AbstractsEducation Research & Administration

Collaborative professional learning: investigating impact and sustainability

by Lorraine Beveridge

Institution: University of Newcastle
Degree: PhD
Year: 2015
Keywords: collaborative teacher professional learning; impact; sustainability; teacher dispositions
Record ID: 1056009
Full text PDF: http://hdl.handle.net/1959.13/1058694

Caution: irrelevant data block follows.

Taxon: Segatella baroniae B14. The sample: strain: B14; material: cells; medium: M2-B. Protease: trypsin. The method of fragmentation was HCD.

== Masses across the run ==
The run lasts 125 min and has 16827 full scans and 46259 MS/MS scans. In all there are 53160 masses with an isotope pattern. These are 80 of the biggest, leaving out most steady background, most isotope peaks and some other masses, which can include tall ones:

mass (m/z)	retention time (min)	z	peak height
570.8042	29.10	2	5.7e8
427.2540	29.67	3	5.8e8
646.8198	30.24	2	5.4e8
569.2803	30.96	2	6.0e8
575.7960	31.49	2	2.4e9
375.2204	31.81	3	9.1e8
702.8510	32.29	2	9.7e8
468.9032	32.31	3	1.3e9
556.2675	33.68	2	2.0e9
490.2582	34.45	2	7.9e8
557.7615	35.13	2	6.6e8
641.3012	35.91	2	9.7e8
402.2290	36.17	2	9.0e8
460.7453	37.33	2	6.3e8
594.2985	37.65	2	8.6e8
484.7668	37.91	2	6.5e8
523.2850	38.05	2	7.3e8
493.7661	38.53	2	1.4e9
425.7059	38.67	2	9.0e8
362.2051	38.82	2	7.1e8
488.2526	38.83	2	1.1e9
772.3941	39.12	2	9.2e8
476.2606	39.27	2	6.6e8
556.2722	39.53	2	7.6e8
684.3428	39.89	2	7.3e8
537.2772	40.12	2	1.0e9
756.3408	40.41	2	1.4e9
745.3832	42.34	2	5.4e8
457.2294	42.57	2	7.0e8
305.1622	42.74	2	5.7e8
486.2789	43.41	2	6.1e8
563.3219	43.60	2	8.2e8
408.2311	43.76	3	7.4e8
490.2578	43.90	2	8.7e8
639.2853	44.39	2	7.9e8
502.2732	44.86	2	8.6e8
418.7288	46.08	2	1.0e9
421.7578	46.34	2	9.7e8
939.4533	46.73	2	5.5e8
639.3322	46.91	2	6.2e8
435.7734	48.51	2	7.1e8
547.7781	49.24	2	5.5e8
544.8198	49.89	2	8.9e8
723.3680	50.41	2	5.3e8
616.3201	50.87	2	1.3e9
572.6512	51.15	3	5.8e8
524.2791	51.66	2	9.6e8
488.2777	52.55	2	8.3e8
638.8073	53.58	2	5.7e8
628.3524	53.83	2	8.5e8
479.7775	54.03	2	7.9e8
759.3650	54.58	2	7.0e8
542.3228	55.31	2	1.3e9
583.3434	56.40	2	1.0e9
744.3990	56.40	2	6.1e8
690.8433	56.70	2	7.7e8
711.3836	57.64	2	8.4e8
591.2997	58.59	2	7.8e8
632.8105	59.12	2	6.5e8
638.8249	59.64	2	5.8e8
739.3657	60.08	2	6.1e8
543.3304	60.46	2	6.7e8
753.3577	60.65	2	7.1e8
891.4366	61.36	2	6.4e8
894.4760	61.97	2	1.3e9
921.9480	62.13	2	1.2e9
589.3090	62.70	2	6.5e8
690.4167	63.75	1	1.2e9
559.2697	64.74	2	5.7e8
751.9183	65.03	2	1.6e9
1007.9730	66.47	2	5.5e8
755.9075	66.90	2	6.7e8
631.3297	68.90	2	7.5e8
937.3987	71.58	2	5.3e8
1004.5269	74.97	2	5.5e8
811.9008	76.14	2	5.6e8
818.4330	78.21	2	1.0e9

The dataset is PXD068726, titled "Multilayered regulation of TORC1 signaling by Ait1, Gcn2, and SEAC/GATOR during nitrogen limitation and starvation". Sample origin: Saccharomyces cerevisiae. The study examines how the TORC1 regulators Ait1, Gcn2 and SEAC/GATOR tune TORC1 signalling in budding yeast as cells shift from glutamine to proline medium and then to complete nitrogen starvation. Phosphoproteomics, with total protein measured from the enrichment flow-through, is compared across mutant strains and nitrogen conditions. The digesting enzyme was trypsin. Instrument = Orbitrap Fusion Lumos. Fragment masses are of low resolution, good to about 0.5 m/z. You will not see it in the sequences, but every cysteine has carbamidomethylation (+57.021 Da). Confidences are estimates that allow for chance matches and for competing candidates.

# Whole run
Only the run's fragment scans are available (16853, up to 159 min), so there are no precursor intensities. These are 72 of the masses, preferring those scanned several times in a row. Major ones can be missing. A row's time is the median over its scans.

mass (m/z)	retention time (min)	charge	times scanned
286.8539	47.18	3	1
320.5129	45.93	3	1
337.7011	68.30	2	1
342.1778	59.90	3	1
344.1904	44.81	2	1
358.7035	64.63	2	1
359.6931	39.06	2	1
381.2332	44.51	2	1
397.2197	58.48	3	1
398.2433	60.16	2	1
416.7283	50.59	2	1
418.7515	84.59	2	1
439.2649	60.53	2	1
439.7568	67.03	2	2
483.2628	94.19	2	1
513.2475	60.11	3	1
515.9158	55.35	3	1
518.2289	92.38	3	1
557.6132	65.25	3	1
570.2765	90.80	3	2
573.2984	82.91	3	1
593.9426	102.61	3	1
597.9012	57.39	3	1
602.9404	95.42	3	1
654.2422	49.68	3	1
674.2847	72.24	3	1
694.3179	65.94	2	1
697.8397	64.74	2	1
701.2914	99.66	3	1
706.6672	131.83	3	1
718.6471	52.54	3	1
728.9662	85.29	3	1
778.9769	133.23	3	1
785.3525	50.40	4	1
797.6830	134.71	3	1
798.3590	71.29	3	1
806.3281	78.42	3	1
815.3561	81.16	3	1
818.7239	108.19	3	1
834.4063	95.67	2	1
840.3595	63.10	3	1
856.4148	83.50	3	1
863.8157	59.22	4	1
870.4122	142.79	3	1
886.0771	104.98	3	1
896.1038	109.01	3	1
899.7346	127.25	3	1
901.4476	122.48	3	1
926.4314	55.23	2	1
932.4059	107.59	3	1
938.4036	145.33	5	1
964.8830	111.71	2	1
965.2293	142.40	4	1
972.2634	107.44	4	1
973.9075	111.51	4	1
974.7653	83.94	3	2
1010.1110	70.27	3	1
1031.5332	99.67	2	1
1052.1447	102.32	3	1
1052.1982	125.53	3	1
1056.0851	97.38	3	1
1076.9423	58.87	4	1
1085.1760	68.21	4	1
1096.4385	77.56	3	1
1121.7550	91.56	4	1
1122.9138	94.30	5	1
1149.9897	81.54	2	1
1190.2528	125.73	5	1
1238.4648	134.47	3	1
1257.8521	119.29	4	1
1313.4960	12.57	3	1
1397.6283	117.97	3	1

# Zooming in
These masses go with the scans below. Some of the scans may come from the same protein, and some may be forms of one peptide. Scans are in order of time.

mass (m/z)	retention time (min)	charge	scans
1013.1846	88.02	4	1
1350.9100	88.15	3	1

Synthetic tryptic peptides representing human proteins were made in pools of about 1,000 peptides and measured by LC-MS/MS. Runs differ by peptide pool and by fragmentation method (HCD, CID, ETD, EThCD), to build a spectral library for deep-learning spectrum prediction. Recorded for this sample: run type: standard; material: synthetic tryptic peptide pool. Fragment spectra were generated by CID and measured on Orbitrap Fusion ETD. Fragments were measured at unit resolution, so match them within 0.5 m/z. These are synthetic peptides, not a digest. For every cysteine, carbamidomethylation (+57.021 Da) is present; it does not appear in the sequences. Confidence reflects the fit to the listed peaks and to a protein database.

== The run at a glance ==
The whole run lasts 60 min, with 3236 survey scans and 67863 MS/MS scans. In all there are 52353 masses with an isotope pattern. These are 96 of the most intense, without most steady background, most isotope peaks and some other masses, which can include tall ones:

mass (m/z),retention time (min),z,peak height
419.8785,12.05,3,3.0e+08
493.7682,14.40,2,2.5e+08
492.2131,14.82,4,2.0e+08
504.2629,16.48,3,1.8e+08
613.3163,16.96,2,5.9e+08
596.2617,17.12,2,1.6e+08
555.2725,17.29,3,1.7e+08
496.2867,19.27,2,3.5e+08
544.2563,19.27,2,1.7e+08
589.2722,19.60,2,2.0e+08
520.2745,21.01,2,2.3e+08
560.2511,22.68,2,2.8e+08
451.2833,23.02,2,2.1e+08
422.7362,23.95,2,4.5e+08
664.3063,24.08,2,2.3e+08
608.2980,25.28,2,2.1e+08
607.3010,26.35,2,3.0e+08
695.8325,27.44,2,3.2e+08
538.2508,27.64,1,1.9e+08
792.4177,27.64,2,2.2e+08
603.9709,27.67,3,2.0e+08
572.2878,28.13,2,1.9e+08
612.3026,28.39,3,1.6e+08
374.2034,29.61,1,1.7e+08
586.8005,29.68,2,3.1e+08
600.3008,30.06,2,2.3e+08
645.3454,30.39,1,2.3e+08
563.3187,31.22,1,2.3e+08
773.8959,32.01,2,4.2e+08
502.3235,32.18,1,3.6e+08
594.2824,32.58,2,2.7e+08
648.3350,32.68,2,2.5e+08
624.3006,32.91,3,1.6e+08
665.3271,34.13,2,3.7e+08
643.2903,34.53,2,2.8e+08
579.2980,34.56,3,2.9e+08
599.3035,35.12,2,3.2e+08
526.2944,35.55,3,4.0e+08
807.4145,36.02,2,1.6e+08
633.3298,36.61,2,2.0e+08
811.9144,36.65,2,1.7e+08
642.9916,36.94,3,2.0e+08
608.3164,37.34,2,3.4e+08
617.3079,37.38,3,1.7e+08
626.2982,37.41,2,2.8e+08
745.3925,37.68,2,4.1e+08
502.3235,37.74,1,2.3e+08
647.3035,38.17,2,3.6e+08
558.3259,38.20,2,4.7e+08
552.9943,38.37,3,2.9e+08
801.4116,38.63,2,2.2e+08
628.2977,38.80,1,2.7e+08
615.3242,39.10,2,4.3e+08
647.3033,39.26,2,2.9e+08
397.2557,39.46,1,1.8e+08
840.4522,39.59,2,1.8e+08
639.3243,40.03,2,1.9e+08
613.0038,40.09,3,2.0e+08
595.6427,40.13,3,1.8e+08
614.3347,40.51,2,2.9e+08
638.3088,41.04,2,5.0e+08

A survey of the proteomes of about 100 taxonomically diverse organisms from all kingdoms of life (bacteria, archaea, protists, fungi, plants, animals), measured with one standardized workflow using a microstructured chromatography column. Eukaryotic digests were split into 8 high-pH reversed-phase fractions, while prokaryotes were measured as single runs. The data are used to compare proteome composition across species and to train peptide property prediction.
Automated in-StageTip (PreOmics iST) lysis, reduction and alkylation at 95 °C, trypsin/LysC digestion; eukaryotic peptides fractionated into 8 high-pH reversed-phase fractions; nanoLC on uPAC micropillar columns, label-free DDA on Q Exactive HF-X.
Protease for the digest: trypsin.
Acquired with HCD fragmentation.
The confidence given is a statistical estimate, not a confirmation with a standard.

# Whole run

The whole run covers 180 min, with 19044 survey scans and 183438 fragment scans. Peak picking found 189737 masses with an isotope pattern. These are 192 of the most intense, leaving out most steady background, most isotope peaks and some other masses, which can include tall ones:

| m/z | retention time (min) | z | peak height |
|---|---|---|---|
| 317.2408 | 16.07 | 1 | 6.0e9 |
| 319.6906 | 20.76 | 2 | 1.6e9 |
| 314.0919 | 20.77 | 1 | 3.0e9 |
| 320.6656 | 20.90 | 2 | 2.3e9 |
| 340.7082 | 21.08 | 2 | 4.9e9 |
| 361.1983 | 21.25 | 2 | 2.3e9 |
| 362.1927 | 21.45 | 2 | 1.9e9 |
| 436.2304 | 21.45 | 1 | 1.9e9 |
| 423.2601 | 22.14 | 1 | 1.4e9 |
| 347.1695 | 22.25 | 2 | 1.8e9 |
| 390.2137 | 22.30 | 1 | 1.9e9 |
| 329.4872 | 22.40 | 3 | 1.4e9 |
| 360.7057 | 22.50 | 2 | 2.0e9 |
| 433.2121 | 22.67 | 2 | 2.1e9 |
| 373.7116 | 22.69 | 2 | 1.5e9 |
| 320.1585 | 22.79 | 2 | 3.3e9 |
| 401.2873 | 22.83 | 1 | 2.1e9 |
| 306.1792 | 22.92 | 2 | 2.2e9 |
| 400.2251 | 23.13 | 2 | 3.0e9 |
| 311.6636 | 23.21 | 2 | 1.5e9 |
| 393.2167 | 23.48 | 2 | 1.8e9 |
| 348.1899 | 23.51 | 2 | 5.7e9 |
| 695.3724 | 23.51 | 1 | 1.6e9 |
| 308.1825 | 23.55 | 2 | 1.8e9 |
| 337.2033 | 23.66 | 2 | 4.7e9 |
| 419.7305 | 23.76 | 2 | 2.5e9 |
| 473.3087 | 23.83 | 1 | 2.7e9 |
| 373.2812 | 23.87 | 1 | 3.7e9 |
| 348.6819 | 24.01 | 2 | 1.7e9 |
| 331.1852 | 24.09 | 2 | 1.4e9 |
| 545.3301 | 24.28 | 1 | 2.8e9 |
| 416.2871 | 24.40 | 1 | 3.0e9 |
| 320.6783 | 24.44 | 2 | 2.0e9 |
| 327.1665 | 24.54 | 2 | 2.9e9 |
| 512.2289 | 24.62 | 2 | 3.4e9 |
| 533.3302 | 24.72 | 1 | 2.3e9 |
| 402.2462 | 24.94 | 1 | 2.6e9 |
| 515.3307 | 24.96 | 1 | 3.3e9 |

Research Doctorate - Doctor of Philosophy (PhD) This thesis examines the sustainability of collaborative professional learning in schools and its reported impact on teacher dispositions and school culture. Existing research has considered how teacher professional learning is sustained in the short term, but less attention has been paid to longer-term sustainability. One of the most vexing, lingering issues in the field of education is how meaningful educational change can be sustained such that teacher quality is ensured and impact on student learning is maximised. This work investigates a significant funded professional learning project in NSW government schools from 2006 to 2010. The particular project, Quality Teaching Action Learning, focused on improving teacher quality through the implementation of the NSW model of pedagogy and action learning, with a dual emphasis on both process and content. The study consisted of an initial survey sent to the 160 schools that received project funding during the time period specified and designed to inform the selection of cases; and multiple case studies that involved interviews, observations, and document studies in four case study schools. Results of the study were classified under three broad areas. The first of these related to school culture. Schools where there existed high levels of collaboration, professional trust, and shared practice, were more likely to sustain changes associated with collaborative professional learning. Second, where school infrastructure was in place to support sustainability, including time, funding, and other enabling conditions, learning was more likely to be sustained. Third, in those schools where learning was sustained and professional learning communities were established, leadership was distributed and the group shared a collective theoretical understanding and language with which to reflect on their practice. Learning in this instance was focused on improving student outcomes. This research resulted in the development of a framework which identifies factors that sustain professional learning over the longer term, all of which relate to building school capacity. The study contributes to a growing body of research on collaborative professional learning, increasingly considered as a “cornerstone” of school improvement and reform.